(CN) – The 2nd Circuit upheld a $4.9 million fine for a Greek vessel’s oily ocean discharge. Ionia Management’s Kriton used a “magic hose” to bypass equipment that would have cleaned oily ship waste, instead pumping it directly to sea.
A Coast Guard investigation found that in 2006 and 2007, the company dumped almost 100 tons of oily waste as it docked its 600-foot tanker at U.S. ports.
Four federal indictments were consolidated into one case heard in Connecticut federal court, which resulted in a $4.9 million fine and a guilty verdict on all counts, including conspiracy, falsifying records, obstruction of justice and violations of the Act to Prevent Pollution on Ships. Ionia made false entries into a vessel log to cover up the ocean discharge, then hid, destroyed and lied about the hose used to bypass the oil separator.
The Act was approved in 1980 to implement two international treaties intended to prevent pollution of the ocean with oil, which is toxic to living organisms.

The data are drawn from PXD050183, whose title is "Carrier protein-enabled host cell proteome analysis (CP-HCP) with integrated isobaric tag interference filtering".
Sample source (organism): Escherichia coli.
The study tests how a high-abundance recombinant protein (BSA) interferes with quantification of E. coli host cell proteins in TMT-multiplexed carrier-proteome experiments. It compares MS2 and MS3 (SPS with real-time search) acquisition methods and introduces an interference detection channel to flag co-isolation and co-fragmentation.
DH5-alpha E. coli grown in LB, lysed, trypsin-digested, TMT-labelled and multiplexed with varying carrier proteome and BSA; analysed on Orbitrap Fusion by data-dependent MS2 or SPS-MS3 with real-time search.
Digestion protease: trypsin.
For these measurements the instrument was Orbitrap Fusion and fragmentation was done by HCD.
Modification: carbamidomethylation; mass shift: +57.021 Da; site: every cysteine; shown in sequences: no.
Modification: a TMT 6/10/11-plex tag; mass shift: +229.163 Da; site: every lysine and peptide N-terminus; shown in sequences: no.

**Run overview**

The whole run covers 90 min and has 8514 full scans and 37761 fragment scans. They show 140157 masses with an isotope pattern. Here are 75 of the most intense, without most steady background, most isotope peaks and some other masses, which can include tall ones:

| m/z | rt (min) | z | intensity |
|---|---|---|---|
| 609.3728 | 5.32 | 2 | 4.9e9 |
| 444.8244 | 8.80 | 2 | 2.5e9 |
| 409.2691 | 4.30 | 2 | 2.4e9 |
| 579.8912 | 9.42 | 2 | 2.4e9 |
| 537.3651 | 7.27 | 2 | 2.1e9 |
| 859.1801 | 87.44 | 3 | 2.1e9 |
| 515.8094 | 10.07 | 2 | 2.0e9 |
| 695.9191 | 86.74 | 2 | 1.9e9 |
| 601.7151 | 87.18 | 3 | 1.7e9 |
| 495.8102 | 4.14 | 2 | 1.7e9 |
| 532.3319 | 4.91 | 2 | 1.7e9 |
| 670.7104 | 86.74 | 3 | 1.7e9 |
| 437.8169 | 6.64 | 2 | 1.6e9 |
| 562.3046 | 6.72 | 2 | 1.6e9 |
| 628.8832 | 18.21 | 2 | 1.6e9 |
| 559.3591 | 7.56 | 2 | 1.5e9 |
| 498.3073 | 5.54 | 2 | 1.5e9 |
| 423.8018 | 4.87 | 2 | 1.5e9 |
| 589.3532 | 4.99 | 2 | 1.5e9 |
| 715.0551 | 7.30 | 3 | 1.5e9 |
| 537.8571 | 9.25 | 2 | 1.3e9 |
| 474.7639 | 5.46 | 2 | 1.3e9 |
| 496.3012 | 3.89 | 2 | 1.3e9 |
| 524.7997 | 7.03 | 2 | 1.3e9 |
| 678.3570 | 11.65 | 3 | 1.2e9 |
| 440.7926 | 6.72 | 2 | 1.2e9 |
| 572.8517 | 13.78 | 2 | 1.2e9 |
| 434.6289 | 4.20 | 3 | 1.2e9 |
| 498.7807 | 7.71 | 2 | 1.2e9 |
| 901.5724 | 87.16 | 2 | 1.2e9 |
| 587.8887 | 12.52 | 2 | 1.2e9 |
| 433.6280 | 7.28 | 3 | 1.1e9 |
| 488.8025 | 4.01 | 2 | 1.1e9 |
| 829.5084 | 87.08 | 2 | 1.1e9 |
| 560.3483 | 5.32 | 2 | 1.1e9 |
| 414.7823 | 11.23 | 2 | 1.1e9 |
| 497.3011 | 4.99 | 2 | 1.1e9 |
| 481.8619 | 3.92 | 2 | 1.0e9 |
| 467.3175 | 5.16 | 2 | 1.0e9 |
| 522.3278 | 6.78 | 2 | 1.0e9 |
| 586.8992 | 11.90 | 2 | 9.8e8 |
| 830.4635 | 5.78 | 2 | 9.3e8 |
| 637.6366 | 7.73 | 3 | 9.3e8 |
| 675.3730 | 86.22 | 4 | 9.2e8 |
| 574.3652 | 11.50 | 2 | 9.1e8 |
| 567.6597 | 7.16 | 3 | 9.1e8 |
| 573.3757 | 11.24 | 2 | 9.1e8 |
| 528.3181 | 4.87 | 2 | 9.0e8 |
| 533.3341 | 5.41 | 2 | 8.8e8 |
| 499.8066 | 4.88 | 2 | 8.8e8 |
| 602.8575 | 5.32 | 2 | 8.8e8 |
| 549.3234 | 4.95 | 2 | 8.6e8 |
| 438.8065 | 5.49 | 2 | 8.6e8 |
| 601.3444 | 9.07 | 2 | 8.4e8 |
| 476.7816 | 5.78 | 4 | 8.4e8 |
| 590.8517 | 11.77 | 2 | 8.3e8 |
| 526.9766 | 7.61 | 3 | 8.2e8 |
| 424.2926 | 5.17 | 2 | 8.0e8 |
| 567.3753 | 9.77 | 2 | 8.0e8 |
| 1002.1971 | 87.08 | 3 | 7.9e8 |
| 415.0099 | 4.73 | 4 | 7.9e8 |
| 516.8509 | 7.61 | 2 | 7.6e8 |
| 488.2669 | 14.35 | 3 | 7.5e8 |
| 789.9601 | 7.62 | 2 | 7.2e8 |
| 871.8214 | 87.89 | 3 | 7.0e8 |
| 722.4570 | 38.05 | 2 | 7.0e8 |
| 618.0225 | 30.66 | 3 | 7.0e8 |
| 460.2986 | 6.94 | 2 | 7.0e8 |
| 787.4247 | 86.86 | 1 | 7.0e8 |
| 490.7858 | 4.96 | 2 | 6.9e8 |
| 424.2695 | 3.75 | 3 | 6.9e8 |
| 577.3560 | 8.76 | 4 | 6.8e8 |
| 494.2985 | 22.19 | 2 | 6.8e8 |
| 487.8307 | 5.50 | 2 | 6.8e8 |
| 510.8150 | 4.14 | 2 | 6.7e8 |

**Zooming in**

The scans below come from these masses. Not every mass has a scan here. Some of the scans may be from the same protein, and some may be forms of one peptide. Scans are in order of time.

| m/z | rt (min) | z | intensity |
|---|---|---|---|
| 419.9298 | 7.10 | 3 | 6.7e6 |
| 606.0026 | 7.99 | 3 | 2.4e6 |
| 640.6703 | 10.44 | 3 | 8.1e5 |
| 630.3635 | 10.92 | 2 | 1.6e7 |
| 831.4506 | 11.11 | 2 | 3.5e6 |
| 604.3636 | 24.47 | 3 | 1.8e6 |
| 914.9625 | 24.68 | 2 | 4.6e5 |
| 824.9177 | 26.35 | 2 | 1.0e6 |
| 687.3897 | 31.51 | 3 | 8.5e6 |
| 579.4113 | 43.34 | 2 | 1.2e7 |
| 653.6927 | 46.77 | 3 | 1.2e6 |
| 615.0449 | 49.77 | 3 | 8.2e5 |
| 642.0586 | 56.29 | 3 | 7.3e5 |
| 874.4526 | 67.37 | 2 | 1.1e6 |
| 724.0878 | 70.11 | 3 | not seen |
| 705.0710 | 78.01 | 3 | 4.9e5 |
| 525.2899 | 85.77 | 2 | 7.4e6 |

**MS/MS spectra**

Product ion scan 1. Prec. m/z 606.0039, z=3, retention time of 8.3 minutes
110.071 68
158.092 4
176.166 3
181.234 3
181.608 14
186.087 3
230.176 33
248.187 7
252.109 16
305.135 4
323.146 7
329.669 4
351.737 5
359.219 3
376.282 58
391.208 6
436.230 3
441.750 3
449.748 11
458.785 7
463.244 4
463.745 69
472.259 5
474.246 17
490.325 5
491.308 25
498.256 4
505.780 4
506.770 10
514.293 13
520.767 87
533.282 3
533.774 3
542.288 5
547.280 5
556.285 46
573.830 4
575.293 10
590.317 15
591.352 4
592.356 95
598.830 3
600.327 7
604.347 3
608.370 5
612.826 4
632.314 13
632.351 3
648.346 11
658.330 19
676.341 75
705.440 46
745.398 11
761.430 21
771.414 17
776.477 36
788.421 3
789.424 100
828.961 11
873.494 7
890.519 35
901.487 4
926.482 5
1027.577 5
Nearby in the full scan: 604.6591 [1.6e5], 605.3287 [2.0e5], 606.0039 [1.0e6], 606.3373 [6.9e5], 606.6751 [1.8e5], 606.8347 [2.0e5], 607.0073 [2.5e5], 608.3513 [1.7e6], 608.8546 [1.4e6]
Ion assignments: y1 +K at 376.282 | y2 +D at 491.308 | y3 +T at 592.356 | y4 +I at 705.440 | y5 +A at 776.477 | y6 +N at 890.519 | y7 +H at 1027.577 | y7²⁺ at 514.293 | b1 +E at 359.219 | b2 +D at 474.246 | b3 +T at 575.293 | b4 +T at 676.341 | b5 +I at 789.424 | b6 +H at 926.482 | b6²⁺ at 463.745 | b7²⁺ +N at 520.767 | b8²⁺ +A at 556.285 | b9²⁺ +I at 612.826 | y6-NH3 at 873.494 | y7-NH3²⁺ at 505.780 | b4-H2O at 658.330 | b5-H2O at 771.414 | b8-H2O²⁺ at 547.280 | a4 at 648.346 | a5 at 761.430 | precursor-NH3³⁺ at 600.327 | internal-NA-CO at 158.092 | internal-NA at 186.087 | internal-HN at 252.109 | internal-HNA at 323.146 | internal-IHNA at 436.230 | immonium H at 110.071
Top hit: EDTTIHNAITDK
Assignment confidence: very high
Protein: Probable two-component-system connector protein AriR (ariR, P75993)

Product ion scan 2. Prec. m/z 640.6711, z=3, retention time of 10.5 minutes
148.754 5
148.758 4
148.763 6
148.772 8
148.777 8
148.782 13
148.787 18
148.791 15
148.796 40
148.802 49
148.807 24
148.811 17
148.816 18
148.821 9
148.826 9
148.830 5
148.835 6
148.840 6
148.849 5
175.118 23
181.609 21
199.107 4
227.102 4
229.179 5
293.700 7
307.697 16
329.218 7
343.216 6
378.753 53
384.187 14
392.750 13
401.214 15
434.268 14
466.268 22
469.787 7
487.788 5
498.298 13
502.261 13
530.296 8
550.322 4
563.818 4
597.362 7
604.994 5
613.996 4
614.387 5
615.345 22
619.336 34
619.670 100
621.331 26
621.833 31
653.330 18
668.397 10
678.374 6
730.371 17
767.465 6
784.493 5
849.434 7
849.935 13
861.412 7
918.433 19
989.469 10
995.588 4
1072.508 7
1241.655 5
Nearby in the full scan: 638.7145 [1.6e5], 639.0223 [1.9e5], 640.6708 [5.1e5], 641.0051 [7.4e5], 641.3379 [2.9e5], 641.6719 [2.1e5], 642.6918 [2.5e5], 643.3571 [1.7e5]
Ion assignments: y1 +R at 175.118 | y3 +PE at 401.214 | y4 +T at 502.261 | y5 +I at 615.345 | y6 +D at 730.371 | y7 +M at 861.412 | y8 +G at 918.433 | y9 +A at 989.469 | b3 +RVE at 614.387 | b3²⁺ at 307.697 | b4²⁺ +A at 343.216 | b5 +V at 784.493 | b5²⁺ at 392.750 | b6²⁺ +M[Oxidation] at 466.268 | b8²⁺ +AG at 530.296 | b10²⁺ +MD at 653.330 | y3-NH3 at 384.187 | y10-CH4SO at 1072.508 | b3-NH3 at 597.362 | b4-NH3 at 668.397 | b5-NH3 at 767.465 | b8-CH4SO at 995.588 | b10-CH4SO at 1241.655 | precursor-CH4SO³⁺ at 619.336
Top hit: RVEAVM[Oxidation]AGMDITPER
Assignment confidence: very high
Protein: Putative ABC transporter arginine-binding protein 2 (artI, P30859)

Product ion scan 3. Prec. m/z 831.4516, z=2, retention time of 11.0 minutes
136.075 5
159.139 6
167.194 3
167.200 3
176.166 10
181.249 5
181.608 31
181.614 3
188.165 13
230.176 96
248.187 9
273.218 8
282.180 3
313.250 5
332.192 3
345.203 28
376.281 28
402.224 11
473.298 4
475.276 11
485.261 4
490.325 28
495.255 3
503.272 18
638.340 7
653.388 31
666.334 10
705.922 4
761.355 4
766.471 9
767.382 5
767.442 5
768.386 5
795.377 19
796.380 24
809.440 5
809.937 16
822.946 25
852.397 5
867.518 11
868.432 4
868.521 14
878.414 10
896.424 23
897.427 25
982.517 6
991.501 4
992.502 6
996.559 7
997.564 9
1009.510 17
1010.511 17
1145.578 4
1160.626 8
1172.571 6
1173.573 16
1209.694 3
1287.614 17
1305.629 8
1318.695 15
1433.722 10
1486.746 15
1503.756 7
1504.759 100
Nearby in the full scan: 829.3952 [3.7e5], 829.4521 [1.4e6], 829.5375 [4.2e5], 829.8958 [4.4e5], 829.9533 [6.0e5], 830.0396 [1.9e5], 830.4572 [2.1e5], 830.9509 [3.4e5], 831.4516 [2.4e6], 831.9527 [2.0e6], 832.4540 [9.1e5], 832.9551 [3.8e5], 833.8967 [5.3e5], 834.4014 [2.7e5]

Ionia had argued that the ship discharge logs it was required to “maintain” under the Act meant only that it held the books in its possession.
The 2nd Circuit’s decision to uphold the conviction was in line with a 5th Circuit ruling on a similar case, which held that “maintain” requires logs to be complete and accurate.
“Any other reading would defeat the purpose,” the federal appeals court in New York opined.
The court summarily dismissed three remaining appeal arguments, pointing out that the company is a repeat offender. Ionia was convicted in 2004 for making false statements on another ship, and was on corporate probation when it committed the current violations.